Ten tips for successful iOS and OS X voice dictation

“It’s important to understand what speech recognition software can and can’t do — we aren’t yet at the point where you can speak normally and have your words magically converted into text,” Kirk McElhearn writes for TidBITS.

“I’ve been dictating into dictaphones and using speech recognition software for more than 15 years, and while dictating isn’t any faster than typing for me, I often find it more relaxing than typing,” McElhearn writes. “For those who can’t type quickly, dictation might be faster, and it’s an essential technology for those with certain physical impairments or injuries.”

McElhearn writes, “With the release of the iPhone 4S and the third-generation iPad, Apple brought simple voice dictation to millions of iOS users, and now with the launch of OS X 10.8 Mountain Lion, Mac users can join the voice dictation party without buying Dragon Dictate. Whether you can be satisfied with Apple’s built-in voice dictation or whether you need the full capabilities of Dragon Dictate depends on how you plan to use the software.”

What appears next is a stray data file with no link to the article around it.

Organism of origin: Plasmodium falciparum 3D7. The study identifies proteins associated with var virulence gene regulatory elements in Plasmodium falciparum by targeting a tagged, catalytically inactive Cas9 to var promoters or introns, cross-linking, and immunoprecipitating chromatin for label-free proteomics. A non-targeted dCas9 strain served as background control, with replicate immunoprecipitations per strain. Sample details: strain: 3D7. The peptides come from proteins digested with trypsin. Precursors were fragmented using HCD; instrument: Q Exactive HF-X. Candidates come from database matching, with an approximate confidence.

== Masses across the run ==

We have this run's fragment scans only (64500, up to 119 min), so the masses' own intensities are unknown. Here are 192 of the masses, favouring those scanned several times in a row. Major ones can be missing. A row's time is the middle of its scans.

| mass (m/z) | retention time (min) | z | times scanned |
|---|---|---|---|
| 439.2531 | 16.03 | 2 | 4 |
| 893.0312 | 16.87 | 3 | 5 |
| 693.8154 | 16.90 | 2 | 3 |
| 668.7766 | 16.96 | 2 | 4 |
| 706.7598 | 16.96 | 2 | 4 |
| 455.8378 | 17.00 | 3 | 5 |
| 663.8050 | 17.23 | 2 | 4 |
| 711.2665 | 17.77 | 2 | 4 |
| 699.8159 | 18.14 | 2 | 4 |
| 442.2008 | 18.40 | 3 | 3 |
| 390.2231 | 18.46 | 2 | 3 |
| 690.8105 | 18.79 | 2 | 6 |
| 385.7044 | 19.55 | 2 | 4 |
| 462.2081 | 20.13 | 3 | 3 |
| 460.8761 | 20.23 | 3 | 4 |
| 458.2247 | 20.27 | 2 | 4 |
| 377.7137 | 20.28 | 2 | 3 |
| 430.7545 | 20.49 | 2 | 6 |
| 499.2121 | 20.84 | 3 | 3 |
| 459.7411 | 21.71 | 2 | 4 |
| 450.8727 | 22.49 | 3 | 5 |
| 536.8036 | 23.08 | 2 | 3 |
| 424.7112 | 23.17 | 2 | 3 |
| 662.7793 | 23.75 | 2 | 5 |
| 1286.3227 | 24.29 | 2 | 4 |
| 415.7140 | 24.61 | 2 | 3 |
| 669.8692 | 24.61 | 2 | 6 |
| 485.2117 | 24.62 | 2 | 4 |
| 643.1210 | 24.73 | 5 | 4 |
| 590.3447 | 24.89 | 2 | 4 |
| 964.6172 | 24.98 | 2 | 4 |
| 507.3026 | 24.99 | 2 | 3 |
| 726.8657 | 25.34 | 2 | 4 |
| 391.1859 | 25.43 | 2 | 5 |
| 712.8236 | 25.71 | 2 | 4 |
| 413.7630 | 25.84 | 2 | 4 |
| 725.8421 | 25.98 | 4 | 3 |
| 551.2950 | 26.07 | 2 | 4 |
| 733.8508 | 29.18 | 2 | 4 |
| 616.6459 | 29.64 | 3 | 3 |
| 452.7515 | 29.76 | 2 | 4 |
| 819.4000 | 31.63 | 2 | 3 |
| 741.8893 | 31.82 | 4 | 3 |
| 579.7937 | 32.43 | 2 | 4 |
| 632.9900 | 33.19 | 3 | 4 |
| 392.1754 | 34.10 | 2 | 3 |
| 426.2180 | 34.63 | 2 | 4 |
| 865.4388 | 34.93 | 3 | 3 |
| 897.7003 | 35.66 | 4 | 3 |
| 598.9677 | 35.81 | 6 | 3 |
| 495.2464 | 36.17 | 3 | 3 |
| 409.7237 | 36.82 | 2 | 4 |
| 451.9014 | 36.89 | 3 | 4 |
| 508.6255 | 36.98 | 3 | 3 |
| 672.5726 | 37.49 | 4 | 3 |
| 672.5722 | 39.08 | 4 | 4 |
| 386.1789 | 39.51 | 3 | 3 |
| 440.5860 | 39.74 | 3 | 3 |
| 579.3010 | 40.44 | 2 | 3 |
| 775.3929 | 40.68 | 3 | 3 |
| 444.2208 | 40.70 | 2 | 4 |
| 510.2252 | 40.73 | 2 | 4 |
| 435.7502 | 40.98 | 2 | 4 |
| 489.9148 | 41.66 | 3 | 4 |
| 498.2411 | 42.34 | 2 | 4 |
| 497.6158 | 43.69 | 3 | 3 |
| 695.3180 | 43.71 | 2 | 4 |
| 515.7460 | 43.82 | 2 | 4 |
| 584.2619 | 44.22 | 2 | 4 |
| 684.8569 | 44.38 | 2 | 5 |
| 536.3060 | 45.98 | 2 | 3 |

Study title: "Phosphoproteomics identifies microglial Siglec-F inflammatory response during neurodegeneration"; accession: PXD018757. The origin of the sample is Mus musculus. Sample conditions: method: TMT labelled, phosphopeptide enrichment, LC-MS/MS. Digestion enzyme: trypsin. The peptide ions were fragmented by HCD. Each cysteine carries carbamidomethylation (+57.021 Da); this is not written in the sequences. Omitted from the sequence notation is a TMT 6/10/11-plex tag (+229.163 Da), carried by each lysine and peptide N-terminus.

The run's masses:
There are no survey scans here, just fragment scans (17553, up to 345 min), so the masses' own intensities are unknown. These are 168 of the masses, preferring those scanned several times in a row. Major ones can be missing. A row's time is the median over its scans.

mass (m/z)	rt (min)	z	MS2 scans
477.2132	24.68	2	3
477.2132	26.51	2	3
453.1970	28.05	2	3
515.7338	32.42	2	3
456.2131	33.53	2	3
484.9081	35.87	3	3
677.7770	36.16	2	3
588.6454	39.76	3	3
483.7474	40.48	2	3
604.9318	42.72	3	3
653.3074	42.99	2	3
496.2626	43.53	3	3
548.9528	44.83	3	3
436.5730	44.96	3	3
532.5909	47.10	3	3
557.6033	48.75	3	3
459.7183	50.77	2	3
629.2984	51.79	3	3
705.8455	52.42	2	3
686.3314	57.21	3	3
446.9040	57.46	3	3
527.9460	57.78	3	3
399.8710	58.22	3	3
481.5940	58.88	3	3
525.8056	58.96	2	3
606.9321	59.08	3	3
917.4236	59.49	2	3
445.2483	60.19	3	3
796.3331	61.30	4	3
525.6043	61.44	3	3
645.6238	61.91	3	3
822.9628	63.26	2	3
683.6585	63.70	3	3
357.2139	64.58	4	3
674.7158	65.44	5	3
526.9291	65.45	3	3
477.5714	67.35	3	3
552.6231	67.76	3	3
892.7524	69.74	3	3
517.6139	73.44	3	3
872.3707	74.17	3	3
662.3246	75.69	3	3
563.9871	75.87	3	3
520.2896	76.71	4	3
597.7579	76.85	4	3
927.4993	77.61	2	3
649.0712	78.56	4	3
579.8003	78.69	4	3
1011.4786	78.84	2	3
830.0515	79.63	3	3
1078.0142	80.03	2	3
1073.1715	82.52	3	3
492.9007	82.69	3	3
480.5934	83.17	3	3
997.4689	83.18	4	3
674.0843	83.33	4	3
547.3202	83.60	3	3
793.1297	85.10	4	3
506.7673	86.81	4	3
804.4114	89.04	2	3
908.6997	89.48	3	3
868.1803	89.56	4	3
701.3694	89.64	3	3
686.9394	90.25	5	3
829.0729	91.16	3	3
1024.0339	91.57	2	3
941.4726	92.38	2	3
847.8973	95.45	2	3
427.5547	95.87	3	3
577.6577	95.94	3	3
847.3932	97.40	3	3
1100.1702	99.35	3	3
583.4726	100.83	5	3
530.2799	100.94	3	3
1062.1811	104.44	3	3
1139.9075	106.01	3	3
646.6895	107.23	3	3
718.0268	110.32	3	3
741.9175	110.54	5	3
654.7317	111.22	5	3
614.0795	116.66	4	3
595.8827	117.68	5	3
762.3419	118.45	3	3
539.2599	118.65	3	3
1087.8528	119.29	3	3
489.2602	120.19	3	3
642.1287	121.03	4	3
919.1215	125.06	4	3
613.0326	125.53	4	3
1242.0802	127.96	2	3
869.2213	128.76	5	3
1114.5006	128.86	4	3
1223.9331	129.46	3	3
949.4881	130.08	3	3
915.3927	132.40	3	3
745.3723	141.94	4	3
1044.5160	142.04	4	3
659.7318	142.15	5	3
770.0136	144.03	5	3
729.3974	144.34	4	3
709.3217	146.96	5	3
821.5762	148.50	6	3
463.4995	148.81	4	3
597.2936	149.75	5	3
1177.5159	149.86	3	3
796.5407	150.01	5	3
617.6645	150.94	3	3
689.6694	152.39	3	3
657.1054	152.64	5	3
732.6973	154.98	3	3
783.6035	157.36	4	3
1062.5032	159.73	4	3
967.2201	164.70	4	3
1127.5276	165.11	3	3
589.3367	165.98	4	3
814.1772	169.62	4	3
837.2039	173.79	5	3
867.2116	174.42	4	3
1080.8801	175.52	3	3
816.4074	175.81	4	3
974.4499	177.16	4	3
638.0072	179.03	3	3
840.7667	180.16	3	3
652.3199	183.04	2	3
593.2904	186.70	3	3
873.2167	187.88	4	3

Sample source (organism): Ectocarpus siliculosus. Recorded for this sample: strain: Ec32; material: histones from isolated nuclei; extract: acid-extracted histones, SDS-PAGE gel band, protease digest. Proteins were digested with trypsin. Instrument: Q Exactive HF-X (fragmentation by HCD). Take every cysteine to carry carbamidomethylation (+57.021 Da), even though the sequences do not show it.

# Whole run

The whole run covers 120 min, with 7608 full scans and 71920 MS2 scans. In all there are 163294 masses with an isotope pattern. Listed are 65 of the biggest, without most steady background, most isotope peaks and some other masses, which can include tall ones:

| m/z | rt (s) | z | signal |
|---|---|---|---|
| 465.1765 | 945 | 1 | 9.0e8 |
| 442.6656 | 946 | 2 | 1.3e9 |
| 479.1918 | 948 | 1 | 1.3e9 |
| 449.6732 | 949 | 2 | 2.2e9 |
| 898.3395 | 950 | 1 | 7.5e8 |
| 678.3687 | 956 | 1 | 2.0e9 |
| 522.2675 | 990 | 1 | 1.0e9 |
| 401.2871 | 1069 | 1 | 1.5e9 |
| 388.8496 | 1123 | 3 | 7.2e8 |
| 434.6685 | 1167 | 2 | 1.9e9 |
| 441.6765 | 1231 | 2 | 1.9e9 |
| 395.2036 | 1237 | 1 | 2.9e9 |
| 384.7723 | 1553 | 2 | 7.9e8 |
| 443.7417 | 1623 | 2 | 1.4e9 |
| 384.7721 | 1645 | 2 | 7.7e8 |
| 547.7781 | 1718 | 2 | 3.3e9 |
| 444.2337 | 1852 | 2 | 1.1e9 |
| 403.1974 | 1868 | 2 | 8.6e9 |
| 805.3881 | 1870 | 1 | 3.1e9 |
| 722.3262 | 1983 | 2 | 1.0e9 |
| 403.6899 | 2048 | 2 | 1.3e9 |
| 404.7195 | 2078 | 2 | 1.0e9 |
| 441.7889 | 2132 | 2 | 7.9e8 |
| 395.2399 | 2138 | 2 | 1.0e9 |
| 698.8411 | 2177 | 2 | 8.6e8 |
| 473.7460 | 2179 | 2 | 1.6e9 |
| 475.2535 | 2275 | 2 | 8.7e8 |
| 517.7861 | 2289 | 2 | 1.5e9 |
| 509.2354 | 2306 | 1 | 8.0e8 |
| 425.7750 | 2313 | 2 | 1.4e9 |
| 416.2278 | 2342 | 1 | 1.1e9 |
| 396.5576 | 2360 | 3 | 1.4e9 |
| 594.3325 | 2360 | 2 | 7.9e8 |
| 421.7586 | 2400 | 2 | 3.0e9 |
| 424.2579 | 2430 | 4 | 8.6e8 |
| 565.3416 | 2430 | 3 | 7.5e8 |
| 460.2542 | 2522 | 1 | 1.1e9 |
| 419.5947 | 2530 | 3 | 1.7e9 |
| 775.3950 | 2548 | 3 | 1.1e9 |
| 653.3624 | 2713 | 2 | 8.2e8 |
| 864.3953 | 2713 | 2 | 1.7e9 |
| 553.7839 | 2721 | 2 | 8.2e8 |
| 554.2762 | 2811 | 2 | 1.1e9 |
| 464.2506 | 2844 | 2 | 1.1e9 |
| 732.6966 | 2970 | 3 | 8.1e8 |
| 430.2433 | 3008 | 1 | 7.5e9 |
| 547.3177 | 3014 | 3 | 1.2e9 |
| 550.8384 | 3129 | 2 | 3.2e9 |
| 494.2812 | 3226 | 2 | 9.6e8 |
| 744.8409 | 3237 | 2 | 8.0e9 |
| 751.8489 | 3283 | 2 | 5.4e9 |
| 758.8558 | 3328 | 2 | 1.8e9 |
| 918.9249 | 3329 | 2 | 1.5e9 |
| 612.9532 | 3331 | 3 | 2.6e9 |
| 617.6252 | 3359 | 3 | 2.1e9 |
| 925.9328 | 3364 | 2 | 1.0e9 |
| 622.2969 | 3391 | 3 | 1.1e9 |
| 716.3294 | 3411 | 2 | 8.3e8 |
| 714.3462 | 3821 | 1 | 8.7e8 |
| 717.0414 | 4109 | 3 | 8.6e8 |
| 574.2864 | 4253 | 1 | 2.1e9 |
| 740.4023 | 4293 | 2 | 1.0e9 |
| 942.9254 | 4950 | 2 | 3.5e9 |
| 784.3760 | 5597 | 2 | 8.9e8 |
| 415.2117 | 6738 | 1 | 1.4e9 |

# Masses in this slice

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Much more, including McElhearn’s tips, in the full article here.


  1. I want to try this too.

    It worked.

    Two corrections required. Number one the extra two on two.
    Number two the ED on work.

    It also chose the wrong to/two/too in the line above. Done on my MBP.

  2. Sending what you say over the Net and waiting for the words to appear on screen after a break when you click done is totally idiotic as it doesn’t permit you to keep track of the text as you say it. Another dick move by Apple. Google’s implementation of dictation where text appears on screen in real time is a hundred times better than Apple’s failed attempt.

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